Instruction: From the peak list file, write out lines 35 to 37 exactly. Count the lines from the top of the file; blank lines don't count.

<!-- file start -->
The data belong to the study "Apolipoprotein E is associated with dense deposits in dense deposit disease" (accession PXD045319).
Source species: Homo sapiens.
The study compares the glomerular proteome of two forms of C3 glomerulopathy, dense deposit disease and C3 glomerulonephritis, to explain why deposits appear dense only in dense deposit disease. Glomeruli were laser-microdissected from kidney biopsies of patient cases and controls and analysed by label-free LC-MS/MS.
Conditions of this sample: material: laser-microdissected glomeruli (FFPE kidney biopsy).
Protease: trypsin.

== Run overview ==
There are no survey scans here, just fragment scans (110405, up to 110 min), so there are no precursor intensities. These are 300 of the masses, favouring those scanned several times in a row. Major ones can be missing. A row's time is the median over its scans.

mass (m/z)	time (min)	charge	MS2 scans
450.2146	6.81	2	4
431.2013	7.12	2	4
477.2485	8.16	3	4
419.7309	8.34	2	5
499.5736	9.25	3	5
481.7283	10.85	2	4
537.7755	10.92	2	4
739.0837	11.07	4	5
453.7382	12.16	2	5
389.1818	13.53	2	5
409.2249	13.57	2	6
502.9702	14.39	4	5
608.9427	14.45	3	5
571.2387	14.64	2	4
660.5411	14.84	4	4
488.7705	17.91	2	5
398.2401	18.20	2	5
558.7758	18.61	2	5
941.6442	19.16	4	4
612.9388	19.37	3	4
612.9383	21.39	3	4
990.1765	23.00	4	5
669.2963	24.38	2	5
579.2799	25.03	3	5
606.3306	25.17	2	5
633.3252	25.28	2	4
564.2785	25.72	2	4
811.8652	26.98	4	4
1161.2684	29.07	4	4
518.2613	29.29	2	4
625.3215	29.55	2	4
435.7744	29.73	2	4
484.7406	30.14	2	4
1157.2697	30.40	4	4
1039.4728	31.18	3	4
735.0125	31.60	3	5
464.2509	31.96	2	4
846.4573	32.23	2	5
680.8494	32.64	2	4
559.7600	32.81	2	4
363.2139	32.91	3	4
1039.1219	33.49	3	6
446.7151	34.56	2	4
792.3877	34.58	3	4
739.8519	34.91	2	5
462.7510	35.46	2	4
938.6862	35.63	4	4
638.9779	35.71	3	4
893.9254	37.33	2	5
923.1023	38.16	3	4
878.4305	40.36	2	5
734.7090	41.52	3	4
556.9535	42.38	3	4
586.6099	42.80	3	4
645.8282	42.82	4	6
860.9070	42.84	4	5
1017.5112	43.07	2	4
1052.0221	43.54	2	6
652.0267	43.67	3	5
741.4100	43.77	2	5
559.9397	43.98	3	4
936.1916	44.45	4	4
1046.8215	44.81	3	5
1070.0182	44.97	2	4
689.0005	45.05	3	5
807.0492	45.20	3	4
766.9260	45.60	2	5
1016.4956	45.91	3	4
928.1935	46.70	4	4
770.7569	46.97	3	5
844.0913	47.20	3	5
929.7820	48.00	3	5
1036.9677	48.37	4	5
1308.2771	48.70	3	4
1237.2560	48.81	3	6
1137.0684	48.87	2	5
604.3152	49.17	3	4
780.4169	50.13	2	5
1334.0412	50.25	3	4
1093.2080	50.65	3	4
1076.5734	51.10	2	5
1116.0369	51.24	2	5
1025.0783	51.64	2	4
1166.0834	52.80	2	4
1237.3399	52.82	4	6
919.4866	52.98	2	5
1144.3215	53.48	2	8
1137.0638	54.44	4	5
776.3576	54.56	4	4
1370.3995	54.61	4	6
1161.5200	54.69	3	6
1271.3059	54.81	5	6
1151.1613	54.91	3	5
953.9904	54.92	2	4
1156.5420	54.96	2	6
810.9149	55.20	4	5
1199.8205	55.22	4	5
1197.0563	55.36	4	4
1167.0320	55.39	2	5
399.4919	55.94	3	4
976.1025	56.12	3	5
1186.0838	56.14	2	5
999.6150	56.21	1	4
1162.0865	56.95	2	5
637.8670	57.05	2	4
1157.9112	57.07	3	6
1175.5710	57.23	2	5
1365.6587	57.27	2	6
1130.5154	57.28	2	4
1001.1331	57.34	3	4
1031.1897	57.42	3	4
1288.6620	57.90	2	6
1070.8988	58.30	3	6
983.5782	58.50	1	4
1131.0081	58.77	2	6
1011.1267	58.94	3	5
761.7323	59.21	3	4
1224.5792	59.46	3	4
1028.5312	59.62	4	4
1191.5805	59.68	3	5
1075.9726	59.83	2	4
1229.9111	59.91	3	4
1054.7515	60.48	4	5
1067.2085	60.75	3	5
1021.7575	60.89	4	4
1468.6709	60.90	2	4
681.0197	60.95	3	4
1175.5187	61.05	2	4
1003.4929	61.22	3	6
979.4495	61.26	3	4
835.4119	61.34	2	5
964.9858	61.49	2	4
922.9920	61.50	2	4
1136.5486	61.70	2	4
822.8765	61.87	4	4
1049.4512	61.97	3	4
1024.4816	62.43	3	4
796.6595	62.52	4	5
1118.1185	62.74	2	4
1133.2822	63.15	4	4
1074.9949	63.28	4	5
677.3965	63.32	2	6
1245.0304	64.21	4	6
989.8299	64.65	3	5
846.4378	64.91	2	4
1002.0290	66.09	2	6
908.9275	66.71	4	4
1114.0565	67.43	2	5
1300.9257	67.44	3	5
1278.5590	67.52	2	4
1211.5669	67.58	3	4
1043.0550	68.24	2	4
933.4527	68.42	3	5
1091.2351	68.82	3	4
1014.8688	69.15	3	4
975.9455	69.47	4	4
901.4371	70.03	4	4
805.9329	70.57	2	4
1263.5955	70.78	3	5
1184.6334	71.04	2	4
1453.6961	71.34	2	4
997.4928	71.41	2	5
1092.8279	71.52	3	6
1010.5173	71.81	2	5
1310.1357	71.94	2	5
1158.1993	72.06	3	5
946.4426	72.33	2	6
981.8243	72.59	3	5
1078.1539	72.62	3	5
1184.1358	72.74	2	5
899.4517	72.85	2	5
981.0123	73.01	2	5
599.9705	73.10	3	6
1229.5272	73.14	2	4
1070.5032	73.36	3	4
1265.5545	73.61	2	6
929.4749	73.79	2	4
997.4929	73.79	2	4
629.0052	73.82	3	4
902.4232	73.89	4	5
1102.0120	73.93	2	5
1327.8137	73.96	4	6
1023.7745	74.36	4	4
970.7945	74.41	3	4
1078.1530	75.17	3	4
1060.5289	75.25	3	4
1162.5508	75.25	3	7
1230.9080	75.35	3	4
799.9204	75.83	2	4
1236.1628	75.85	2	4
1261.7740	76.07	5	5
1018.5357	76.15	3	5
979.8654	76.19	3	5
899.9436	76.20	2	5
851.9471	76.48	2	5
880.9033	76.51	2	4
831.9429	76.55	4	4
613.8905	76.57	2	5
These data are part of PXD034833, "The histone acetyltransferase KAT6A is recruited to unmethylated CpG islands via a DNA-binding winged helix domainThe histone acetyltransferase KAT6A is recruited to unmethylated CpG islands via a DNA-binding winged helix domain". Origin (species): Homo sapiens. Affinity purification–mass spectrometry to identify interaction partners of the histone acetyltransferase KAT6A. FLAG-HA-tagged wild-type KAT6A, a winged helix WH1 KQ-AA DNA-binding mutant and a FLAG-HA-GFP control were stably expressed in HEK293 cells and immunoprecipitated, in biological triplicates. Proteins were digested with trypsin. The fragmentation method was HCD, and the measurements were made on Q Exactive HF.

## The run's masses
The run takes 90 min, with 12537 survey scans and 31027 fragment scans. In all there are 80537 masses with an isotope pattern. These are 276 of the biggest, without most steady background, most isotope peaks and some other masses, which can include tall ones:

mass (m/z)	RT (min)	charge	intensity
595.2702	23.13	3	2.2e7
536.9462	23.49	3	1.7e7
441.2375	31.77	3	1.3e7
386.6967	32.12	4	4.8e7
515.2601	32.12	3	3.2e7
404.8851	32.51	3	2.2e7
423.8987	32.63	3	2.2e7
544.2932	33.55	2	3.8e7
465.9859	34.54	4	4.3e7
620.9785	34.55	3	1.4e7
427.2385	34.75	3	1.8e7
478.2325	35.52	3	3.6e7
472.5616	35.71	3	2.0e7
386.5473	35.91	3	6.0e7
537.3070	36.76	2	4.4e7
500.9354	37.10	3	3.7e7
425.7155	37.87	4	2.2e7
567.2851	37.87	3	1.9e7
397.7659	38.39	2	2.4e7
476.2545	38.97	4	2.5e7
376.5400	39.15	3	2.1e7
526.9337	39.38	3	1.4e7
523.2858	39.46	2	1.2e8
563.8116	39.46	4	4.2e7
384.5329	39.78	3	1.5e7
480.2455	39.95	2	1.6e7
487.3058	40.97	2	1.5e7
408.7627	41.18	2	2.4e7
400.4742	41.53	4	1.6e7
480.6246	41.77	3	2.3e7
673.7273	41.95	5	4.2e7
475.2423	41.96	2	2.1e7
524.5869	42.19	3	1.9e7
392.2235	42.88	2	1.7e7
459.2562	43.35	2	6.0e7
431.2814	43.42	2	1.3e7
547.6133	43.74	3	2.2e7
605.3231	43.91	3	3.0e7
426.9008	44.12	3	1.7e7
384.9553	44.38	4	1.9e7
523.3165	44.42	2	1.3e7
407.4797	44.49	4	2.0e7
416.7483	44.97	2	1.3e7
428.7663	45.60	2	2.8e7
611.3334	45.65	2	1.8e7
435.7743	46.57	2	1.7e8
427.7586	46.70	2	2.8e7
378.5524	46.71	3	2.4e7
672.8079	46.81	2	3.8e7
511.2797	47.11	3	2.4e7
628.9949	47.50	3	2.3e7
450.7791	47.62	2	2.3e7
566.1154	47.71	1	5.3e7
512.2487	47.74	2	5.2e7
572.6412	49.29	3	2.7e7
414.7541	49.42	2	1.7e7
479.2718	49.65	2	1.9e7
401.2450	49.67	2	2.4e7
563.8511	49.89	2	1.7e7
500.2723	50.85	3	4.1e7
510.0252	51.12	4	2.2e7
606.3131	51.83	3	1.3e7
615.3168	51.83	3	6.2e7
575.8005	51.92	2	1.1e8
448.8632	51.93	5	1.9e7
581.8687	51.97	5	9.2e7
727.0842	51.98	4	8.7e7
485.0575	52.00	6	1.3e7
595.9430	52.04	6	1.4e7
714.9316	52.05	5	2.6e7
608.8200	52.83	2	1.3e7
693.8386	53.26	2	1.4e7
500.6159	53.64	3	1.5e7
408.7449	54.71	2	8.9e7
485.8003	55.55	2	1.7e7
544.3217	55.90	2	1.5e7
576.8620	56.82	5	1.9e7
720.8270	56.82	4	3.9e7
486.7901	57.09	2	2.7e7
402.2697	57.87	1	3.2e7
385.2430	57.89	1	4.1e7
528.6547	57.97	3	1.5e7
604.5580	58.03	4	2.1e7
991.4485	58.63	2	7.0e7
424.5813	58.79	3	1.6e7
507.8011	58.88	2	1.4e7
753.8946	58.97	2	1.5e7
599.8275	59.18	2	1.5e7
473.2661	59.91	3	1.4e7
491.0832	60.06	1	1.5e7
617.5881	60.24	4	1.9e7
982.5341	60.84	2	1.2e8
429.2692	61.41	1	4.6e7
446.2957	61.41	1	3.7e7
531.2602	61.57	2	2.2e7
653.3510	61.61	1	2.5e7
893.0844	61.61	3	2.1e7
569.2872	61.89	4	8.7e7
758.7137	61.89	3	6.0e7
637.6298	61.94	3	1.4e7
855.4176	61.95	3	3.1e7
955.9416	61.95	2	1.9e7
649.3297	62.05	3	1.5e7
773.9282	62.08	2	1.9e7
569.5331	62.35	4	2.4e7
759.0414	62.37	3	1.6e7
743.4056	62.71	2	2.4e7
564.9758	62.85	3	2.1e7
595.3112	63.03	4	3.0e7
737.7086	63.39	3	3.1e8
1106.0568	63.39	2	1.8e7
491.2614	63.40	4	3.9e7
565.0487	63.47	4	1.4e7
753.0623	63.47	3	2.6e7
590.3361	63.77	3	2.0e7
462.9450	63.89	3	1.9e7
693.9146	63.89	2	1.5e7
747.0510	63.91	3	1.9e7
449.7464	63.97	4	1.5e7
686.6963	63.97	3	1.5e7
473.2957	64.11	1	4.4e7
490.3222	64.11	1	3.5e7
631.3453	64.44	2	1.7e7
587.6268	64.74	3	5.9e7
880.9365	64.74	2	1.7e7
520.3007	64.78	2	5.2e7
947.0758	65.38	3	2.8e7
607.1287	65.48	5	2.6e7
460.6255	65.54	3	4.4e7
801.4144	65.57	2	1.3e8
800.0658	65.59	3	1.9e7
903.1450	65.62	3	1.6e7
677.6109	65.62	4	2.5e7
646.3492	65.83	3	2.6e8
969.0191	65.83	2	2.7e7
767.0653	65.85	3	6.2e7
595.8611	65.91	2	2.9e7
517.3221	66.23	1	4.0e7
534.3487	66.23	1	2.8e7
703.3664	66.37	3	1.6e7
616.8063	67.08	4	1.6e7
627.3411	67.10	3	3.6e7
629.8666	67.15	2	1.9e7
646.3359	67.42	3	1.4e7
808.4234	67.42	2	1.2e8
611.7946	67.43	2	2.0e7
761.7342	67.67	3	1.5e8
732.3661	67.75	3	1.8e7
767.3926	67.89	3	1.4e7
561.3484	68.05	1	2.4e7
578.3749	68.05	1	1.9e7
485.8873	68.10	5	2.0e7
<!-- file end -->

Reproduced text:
564.2785	25.72	2	4
811.8652	26.98	4	4
1161.2684	29.07	4	4